Placeholder Image

字幕列表 影片播放

  • Hi, everyone.

  • A little more light on the situation here.

  • Welcome to the March Q and a Glad to see you all here.

  • Thanks for tuning in.

  • So, uh, let's see if we can get somewhere reasonable today.

  • I guess I could update you a little bit if you'd be interested.

  • Tell you what has been going on.

  • Um, my wife, Tammy and I came back from Australia, New Zealand at the end of February.

  • We had a really good tour there.

  • I would say about a dozen places, maybe 15.

  • Hard to keep track because we went to a number of places more than once large crowds.

  • Some of the bigger venues Melbourne for examples.

  • 5500 people.

  • So I think that was the biggest audience that I had spoken to independently of the, um, discussions with Sam Harris.

  • So that was very interesting to see that crowds of that magnitude would show up, Got to speak at the Sydney Opera House, which was extremely exciting, you know, it's such an iconic building, so that was a real honor.

  • It's been like that for lots of the theaters that I've seen in, You know, these old iconic buildings that so many people have performed in.

  • It's quite a privilege to be able to get backstage and take a look.

  • Um, we enjoyed Australia, New Zealand lot wth the company Take Dainty that hosted it, posted the tour, did an outstanding job, and, uh, the press even was reasonably welcoming, I would say, at least in Australia and New Zealand, it was a bit of a different story.

  • They seemed to be more polarized there, Uh, as recent events have clearly indicated so since I've been back, well, I haven't Bean particularly productive five mostly being sleeping, as it turns out.

  • So I guess a worn out after a year of touring.

  • But I'm hard at work on my next book, tentatively entitled Beyond Order or Beyond Mere Order.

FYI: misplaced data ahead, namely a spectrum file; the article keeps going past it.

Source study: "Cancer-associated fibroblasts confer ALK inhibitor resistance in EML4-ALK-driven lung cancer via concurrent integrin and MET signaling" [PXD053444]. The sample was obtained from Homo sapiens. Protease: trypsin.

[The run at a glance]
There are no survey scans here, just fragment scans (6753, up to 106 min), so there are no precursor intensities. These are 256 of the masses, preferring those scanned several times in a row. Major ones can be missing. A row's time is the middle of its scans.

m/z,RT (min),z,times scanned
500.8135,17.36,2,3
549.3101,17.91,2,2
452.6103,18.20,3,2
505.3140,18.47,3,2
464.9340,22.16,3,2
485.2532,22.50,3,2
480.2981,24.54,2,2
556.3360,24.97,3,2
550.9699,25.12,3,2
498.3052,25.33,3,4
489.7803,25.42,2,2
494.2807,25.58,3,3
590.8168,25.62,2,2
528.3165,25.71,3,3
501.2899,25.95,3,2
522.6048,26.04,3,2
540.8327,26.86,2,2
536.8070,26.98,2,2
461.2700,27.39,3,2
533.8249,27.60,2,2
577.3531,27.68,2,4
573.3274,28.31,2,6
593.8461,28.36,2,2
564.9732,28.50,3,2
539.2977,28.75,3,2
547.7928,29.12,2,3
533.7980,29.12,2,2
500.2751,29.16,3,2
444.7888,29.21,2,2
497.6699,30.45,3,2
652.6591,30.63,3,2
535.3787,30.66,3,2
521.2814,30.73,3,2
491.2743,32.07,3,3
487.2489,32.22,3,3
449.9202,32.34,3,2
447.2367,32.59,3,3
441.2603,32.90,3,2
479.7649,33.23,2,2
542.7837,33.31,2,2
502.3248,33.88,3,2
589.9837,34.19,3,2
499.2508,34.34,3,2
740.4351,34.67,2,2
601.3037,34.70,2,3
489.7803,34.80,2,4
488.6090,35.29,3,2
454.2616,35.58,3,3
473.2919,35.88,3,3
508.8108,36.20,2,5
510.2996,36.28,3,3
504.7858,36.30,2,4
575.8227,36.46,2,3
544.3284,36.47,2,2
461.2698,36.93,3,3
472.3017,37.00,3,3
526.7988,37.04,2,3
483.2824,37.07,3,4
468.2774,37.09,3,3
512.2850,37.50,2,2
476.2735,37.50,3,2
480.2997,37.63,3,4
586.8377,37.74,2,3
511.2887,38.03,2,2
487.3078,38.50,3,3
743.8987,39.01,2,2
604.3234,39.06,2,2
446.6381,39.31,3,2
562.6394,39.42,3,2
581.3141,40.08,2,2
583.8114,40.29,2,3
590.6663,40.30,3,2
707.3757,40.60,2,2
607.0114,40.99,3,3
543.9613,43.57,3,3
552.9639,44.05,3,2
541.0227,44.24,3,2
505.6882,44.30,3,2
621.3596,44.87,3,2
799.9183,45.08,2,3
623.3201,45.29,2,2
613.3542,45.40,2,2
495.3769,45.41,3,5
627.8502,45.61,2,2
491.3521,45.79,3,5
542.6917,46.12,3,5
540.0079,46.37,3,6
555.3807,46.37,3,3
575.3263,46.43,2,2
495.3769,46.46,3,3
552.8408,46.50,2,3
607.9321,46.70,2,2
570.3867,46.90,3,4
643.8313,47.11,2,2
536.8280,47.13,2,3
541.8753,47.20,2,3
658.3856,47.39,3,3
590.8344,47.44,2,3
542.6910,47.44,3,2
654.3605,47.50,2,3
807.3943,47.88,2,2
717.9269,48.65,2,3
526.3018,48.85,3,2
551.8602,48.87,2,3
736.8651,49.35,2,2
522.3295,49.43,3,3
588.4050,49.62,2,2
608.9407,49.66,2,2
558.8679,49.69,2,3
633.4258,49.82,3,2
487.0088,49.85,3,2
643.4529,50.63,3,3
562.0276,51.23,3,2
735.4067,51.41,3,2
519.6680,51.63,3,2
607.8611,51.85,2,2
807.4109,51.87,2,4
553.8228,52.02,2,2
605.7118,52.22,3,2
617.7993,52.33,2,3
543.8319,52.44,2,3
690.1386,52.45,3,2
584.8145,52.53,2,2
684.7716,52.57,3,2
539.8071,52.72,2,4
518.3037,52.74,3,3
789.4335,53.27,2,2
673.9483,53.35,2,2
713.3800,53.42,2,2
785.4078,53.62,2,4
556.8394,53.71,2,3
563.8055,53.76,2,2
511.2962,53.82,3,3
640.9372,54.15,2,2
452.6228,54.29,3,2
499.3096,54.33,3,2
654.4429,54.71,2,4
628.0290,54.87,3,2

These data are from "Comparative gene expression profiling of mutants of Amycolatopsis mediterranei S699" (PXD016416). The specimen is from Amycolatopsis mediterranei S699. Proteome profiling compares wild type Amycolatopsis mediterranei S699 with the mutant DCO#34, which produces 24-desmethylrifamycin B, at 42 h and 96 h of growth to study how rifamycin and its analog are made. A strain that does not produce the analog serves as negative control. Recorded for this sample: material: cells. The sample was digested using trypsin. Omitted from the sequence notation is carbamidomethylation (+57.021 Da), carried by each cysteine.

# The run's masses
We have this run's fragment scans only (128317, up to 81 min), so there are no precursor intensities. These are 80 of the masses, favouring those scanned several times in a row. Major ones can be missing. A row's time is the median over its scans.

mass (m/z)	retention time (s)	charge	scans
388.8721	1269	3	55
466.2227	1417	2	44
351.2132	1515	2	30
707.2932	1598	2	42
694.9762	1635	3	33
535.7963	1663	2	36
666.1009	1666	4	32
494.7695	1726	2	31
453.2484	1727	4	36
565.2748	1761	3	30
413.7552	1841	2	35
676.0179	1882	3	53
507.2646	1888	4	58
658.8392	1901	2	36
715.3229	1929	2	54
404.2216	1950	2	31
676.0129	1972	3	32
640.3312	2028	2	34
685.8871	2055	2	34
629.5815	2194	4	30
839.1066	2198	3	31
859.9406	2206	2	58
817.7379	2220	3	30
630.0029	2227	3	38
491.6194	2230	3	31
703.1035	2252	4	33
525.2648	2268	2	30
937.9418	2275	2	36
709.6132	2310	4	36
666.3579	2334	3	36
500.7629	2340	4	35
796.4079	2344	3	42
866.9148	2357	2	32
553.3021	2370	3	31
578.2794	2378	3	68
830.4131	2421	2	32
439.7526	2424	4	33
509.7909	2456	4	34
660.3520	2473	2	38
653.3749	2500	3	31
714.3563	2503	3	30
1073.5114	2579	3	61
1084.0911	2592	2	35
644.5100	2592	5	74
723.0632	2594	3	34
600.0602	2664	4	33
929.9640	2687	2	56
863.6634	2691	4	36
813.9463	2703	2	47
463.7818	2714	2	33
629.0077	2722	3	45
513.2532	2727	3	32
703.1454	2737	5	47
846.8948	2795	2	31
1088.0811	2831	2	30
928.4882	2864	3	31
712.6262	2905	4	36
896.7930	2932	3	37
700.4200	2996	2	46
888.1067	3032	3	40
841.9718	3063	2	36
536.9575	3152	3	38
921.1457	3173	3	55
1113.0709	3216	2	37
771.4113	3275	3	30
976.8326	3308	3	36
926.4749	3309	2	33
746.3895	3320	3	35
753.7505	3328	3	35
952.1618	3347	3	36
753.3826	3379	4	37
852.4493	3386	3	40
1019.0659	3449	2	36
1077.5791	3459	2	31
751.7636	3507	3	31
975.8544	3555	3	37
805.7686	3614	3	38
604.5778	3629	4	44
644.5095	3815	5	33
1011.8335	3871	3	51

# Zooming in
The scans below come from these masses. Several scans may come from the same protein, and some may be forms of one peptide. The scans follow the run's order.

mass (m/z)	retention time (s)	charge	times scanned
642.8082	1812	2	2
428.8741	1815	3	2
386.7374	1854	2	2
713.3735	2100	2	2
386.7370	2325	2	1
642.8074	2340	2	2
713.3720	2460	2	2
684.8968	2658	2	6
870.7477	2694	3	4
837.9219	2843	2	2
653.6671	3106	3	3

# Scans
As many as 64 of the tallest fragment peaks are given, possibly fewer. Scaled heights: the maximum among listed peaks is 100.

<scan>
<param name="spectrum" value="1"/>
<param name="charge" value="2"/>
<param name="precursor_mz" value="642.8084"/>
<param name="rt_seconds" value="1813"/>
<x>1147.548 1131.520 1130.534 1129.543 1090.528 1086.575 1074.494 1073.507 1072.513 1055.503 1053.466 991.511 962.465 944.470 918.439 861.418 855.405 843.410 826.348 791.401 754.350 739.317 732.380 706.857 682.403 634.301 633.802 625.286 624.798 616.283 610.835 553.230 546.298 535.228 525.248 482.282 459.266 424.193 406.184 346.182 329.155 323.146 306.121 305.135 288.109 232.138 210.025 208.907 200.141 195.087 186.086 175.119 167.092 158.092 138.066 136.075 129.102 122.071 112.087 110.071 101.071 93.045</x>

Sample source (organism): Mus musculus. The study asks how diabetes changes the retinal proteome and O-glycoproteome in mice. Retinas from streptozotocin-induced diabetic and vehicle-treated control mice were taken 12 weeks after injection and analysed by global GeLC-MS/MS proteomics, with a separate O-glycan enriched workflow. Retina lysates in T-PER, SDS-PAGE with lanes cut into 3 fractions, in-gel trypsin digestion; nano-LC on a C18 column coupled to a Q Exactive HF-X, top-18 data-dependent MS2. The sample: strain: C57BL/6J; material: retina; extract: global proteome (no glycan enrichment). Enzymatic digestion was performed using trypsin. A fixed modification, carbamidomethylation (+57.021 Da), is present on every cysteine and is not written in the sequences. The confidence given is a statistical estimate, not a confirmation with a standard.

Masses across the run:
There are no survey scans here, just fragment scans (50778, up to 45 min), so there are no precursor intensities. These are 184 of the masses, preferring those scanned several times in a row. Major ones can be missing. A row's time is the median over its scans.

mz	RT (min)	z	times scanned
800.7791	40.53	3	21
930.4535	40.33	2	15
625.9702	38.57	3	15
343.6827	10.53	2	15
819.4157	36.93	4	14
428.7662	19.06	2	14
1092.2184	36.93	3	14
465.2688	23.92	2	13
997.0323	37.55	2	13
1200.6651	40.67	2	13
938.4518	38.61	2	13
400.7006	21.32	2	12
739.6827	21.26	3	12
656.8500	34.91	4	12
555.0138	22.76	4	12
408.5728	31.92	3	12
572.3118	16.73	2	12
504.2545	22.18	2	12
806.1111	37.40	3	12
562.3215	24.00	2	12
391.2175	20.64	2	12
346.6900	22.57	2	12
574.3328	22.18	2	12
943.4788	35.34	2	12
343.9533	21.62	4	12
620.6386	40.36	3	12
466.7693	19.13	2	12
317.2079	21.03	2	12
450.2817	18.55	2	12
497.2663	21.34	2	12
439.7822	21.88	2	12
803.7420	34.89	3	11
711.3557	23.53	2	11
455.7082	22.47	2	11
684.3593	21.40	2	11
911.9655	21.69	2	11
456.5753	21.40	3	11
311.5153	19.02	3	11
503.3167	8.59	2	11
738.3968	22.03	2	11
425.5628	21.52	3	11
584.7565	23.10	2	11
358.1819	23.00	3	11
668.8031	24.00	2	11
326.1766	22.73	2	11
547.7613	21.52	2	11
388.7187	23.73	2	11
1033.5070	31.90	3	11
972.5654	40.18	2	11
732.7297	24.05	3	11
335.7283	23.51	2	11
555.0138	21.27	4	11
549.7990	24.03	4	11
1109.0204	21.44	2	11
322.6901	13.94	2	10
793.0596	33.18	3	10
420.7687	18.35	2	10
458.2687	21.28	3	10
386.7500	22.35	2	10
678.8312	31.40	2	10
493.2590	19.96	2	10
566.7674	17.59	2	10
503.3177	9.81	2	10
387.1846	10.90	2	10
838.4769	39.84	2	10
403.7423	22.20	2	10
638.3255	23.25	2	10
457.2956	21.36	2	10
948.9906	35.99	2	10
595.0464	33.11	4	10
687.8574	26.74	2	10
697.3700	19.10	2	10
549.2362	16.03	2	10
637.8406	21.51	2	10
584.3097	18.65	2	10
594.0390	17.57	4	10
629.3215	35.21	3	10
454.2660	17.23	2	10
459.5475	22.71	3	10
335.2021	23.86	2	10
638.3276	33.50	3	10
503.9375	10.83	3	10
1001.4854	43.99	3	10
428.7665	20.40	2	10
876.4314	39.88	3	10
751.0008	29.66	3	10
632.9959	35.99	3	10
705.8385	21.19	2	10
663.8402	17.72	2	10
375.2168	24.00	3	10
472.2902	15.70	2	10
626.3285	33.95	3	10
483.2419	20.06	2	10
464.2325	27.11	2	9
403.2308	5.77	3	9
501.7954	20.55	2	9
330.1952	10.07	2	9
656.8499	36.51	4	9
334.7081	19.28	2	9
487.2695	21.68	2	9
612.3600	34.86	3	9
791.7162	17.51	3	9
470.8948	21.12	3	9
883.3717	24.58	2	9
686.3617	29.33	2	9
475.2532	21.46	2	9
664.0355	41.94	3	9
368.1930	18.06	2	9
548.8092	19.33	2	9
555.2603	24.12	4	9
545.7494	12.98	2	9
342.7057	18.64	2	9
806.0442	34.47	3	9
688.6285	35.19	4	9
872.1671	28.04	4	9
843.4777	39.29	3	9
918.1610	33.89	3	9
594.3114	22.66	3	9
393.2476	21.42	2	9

• 12 More Rules for Life.

  • I'm up to Chapter nine, and I would say I'm pretty stuck on it at the moment time.

  • I'm having a hard time slogging through it.

  • Brain isn't as sharp as it could be and have to be sharp to at it.

  • So anyway, some set up some new offices.

  • This'd is this week to get my team together for the online education project, so that's exciting.

  • Boats.

  • Five of us that will be working together.

  • Um, it's, um, offices with a company called Post Media, who I'm also working with writing a journal newspaper articles.

  • So, uh, that's exciting.

  • And we're hoping for good things from the online education program, Um, no timelines or anything like that.

  • Still, it's a complicated system being working as well on the Patriot on replacement.

  • That's looking really good.

  • I would say I met with the developer this week.

  • Um, we're hoping, Well, we're hoping to have some of it functional by April 1st, and they'll be a little bit more information about that available act on April 1st.

  • Um, I have a talk in New York on April 17th at the Beacon Theater.

  • I think it's sold out.

  • I have a talk on April 19th at the Sony Center in Toronto with Slava Jack, who's probably the world's most famous Marxist philosopher, and so that should be interesting and challenging and hopefully productive.

  • And then, for those of you who might be watching from the UK or from somewhere reasonably accessible to the UK, I'm doing a 12 Rules for Life Lecture to her show May 8th in London, which is the same time that the paperback version of 12 Rules for Life is coming up.

  • So that's basically that for updates.

  • I guess maybe there's a bit more.

  • I've, um, videotaped a number of mine lectures in Australia, which is the first time I've done that professionally videotaped them.